Crone remarked that a€?a map can be considered from several aspects, as a scientific report, a historical document, a research tool, and an object of art. It may also be viewed as an aspect of the history of human thought, so that while the study of the techniques that influence the medium of that thought is important, it also considers the social significance of cartographic innovation and the way maps have impinged on the many other facets of human history they touch.
It is reasonable to expect some evidence in this art of the societya€™s spatial consciousness.
There is, for example, clear evidence in the prehistoric art of Europe that maps - permanent graphic images epitomizing the spatial distribution of objects and events - were being made as early as the Upper Paleolithic. In Mesopotamia the invention by the Sumerians of cuneiform writing in the fourth millennium B.C. In the former field, among other things, they attained a remarkably close approximation for a?s2, namely 1.414213. The courses of the Tigris and Euphrates rivers offered major routes to and from the north, and the northwest, and the Persian Gulf allowed contact by sea along the coasts of Arabia and east to India. Cuneiform texts provide several varieties of evidence for the ancient Mesopotamian efforts to express order by describing, delimiting, and measuring the heaven and earth of their experience, producing house, temple, plot, and field plans, city maps, and, with respect to the celestial landscape, diagrammatic depictions of stars.
The historiography of maps and cartography has emerged from criticisms similar in nature to those made against the modernist or presentist historiography of science, namely, that in reifying science or sciences such as cartography, false evolutionary histories are liable to be constructed. Concern for orientation is attested in a number of maps, but not always in the same way, although with a tendency toward an oblique orientation northwest to southeast.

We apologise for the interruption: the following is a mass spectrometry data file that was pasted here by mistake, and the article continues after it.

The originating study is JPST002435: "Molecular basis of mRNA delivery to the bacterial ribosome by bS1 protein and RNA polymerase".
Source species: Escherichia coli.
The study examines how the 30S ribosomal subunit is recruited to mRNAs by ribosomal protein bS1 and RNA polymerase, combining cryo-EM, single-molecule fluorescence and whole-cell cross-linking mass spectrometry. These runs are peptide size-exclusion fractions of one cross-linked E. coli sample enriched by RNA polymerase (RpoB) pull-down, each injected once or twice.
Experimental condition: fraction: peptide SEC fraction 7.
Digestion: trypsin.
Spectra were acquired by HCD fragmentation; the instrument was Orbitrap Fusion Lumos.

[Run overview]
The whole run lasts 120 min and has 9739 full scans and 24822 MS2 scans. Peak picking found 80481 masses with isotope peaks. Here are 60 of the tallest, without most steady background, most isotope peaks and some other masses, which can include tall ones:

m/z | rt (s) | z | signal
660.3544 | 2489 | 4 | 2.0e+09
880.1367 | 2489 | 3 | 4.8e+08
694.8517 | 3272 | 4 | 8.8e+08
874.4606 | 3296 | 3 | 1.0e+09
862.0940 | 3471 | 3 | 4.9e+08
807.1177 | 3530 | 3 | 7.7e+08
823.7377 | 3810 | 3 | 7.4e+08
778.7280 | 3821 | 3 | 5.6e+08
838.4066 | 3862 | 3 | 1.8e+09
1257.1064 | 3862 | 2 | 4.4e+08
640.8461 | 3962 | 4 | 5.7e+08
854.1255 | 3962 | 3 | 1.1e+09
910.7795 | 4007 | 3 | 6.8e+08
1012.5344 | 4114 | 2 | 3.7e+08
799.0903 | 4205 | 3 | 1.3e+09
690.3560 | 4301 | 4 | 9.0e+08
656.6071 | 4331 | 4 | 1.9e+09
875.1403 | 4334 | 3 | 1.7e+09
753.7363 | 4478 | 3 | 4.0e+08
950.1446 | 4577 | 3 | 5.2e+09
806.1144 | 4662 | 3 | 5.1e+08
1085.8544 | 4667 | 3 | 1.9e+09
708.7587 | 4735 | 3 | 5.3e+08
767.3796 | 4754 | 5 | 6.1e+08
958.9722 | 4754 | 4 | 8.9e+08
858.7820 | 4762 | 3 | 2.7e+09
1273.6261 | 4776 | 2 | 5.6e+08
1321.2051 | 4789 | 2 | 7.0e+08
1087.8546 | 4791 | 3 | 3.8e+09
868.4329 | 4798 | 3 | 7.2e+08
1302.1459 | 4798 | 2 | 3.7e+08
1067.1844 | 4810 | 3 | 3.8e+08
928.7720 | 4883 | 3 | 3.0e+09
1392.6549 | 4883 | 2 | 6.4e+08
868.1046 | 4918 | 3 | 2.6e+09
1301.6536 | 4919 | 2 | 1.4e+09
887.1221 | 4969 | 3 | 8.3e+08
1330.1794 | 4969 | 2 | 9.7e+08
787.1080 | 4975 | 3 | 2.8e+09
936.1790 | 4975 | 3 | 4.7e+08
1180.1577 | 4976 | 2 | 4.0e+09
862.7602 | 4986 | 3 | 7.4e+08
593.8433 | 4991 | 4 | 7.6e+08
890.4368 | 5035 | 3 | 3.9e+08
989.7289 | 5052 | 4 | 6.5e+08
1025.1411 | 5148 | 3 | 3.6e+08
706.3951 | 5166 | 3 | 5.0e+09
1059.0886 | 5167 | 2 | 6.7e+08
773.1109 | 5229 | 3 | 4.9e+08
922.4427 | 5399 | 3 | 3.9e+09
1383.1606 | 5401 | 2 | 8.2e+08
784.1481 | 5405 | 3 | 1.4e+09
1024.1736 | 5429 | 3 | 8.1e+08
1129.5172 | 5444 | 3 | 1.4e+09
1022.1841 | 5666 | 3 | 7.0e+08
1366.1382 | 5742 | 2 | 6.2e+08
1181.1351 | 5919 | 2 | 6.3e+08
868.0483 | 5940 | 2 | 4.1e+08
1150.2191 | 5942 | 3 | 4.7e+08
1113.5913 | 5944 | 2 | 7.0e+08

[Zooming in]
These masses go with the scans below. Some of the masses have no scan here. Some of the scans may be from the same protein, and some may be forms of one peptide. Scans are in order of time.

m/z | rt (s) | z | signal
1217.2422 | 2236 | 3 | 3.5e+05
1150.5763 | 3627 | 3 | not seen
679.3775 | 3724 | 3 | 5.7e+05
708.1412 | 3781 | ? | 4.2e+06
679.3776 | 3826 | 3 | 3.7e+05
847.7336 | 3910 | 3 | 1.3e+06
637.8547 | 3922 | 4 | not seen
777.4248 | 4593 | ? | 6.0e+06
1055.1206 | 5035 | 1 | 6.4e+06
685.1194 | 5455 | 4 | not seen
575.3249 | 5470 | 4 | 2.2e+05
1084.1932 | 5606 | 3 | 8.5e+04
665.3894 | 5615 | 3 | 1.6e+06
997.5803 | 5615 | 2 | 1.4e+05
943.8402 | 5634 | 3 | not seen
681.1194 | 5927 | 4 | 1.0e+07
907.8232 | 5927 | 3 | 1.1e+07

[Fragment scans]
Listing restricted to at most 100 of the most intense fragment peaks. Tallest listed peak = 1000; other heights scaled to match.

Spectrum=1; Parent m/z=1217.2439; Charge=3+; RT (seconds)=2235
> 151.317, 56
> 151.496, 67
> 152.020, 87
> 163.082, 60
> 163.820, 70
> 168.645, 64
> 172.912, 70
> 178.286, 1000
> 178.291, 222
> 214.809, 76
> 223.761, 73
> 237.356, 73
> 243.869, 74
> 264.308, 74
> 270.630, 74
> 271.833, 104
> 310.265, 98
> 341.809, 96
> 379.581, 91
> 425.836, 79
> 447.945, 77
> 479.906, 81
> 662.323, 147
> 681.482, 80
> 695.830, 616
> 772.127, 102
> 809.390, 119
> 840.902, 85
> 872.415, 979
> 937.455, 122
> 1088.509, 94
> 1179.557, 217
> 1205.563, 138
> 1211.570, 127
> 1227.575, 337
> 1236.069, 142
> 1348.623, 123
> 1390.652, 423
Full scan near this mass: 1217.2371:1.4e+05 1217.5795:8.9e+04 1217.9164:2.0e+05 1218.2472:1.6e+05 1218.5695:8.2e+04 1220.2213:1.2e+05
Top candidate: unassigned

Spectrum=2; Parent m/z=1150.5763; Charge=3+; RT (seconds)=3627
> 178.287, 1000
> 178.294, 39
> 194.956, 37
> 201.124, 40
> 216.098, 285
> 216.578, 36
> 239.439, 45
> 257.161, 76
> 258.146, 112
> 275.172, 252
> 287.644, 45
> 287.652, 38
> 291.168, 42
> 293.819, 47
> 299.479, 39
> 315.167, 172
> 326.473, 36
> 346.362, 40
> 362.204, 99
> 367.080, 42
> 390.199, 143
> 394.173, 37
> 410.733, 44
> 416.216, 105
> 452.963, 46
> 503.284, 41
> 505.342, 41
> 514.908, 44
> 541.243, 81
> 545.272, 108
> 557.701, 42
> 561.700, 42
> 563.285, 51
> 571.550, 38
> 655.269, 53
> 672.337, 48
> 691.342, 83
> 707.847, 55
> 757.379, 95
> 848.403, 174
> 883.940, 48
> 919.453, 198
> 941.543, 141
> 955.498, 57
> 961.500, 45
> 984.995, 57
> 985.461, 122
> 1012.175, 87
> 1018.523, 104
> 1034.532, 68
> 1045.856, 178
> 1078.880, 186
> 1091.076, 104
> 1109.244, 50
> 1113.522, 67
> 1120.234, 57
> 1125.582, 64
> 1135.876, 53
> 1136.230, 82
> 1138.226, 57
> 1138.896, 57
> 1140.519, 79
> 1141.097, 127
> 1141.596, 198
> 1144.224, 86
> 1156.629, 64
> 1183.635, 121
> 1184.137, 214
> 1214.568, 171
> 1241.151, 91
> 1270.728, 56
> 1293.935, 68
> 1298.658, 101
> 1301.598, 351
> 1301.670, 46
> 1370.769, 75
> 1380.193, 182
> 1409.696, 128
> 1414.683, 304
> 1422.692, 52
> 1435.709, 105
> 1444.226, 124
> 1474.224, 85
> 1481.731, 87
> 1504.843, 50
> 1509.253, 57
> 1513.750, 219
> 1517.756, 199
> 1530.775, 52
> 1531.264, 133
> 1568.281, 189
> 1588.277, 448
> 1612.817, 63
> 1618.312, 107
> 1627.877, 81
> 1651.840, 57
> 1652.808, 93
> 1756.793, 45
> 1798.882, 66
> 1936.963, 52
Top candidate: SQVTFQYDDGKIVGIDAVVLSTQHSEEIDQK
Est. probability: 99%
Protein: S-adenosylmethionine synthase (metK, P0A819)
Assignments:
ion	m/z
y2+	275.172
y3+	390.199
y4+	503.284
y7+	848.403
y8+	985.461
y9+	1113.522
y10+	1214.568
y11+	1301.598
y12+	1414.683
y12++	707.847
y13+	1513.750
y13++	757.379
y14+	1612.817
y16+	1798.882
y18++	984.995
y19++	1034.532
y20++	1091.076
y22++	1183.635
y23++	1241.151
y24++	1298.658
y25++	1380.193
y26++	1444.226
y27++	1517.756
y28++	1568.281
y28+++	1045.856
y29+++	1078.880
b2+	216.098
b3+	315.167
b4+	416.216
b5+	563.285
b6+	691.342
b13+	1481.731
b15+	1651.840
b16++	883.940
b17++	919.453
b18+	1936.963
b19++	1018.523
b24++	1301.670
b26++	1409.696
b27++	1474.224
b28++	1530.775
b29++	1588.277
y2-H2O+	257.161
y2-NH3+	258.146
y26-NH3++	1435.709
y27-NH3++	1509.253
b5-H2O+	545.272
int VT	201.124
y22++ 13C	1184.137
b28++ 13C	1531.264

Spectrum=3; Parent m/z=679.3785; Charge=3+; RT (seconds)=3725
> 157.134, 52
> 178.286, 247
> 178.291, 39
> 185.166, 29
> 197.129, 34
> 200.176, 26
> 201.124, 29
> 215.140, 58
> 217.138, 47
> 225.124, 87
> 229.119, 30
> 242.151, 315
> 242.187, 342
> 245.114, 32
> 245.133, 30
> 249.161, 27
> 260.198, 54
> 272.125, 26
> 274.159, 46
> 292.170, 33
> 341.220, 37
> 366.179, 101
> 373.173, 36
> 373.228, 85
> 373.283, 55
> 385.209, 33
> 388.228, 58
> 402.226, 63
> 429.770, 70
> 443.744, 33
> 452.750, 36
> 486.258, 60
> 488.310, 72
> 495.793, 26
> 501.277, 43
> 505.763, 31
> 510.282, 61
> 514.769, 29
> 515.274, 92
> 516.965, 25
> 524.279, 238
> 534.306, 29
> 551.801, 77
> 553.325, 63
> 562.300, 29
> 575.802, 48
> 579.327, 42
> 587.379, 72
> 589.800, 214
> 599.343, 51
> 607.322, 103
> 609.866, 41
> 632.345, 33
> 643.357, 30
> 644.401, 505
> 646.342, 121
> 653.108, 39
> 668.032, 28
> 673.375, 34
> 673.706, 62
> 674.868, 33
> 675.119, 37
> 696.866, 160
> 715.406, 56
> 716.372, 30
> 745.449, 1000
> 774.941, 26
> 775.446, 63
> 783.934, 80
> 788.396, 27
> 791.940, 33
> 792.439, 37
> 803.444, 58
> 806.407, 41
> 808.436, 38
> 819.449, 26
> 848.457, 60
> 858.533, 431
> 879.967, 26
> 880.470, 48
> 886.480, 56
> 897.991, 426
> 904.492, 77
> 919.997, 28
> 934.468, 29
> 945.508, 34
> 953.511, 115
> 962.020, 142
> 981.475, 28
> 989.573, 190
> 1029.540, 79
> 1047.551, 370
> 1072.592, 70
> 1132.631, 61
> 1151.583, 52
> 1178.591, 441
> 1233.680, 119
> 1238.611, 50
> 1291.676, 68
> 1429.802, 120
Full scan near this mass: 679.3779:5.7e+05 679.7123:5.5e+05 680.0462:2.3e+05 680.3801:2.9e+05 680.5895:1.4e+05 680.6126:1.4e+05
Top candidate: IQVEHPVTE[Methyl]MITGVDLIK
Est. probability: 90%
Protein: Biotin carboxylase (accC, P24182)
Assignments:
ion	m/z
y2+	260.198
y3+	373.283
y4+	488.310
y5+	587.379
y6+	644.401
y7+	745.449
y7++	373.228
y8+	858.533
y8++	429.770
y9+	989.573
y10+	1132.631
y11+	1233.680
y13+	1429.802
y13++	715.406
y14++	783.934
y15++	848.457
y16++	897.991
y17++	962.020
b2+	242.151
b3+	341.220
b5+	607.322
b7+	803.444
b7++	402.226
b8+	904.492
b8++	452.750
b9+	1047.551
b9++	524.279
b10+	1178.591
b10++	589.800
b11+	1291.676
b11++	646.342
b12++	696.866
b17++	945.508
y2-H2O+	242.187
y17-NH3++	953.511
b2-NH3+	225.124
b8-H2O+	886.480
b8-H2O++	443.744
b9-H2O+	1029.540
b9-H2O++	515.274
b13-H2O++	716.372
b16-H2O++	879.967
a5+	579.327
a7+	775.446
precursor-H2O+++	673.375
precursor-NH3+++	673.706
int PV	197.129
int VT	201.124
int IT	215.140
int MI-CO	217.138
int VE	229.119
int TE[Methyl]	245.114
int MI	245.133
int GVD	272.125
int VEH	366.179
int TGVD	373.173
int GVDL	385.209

The cities of Nippur and Babylon had a religious and cosmological function as well as a political and economic one. It offers a selective account of the relationship of Babylon to other places, including those that were at the furthest reach of knowledge. Cognitive psychologists claim that we come into our physical world mentally equipped to perceive and describe space and spatial relationships. Within this span of some three thousand years, the main achievements in Greek cartography took place from about the sixth century B.C. Stevenson, it is not easy to fix, with anything like a satisfactory measure of certainty, the beginning of globe construction; very naturally it was not until a spherical theory concerning the heavens and the earth had been accepted, and for this we are led back quite to Aristotle and beyond, back indeed to the Pythagoreans if not yet farther. We are now learning that those centuries were not entirely barren of a certain interest in sciences other than theological. It has now been ascertained and demonstrated beyond doubt that the earliest ideas concerning the laws of the universe and the shape of the earth were, in many respects, more correct and clearer than those of a subsequent period.
Ragozin, says the Shumiro-Accads had formed a very elaborate and clever idea of what they supposed the world to be like; they imagined it to have the shape of an inverted round boat or bowl, the thickness of which would represent the mixture of land and water (ki-a) which we call the crust of the earth, while the hollow beneath this inhabitable crust was fancied as a bottomless pit or abyss (ge), in which dwelt many powers.
The account of this conversation, which is too lengthy here to give in full, was written three centuries and a half before the Christian era.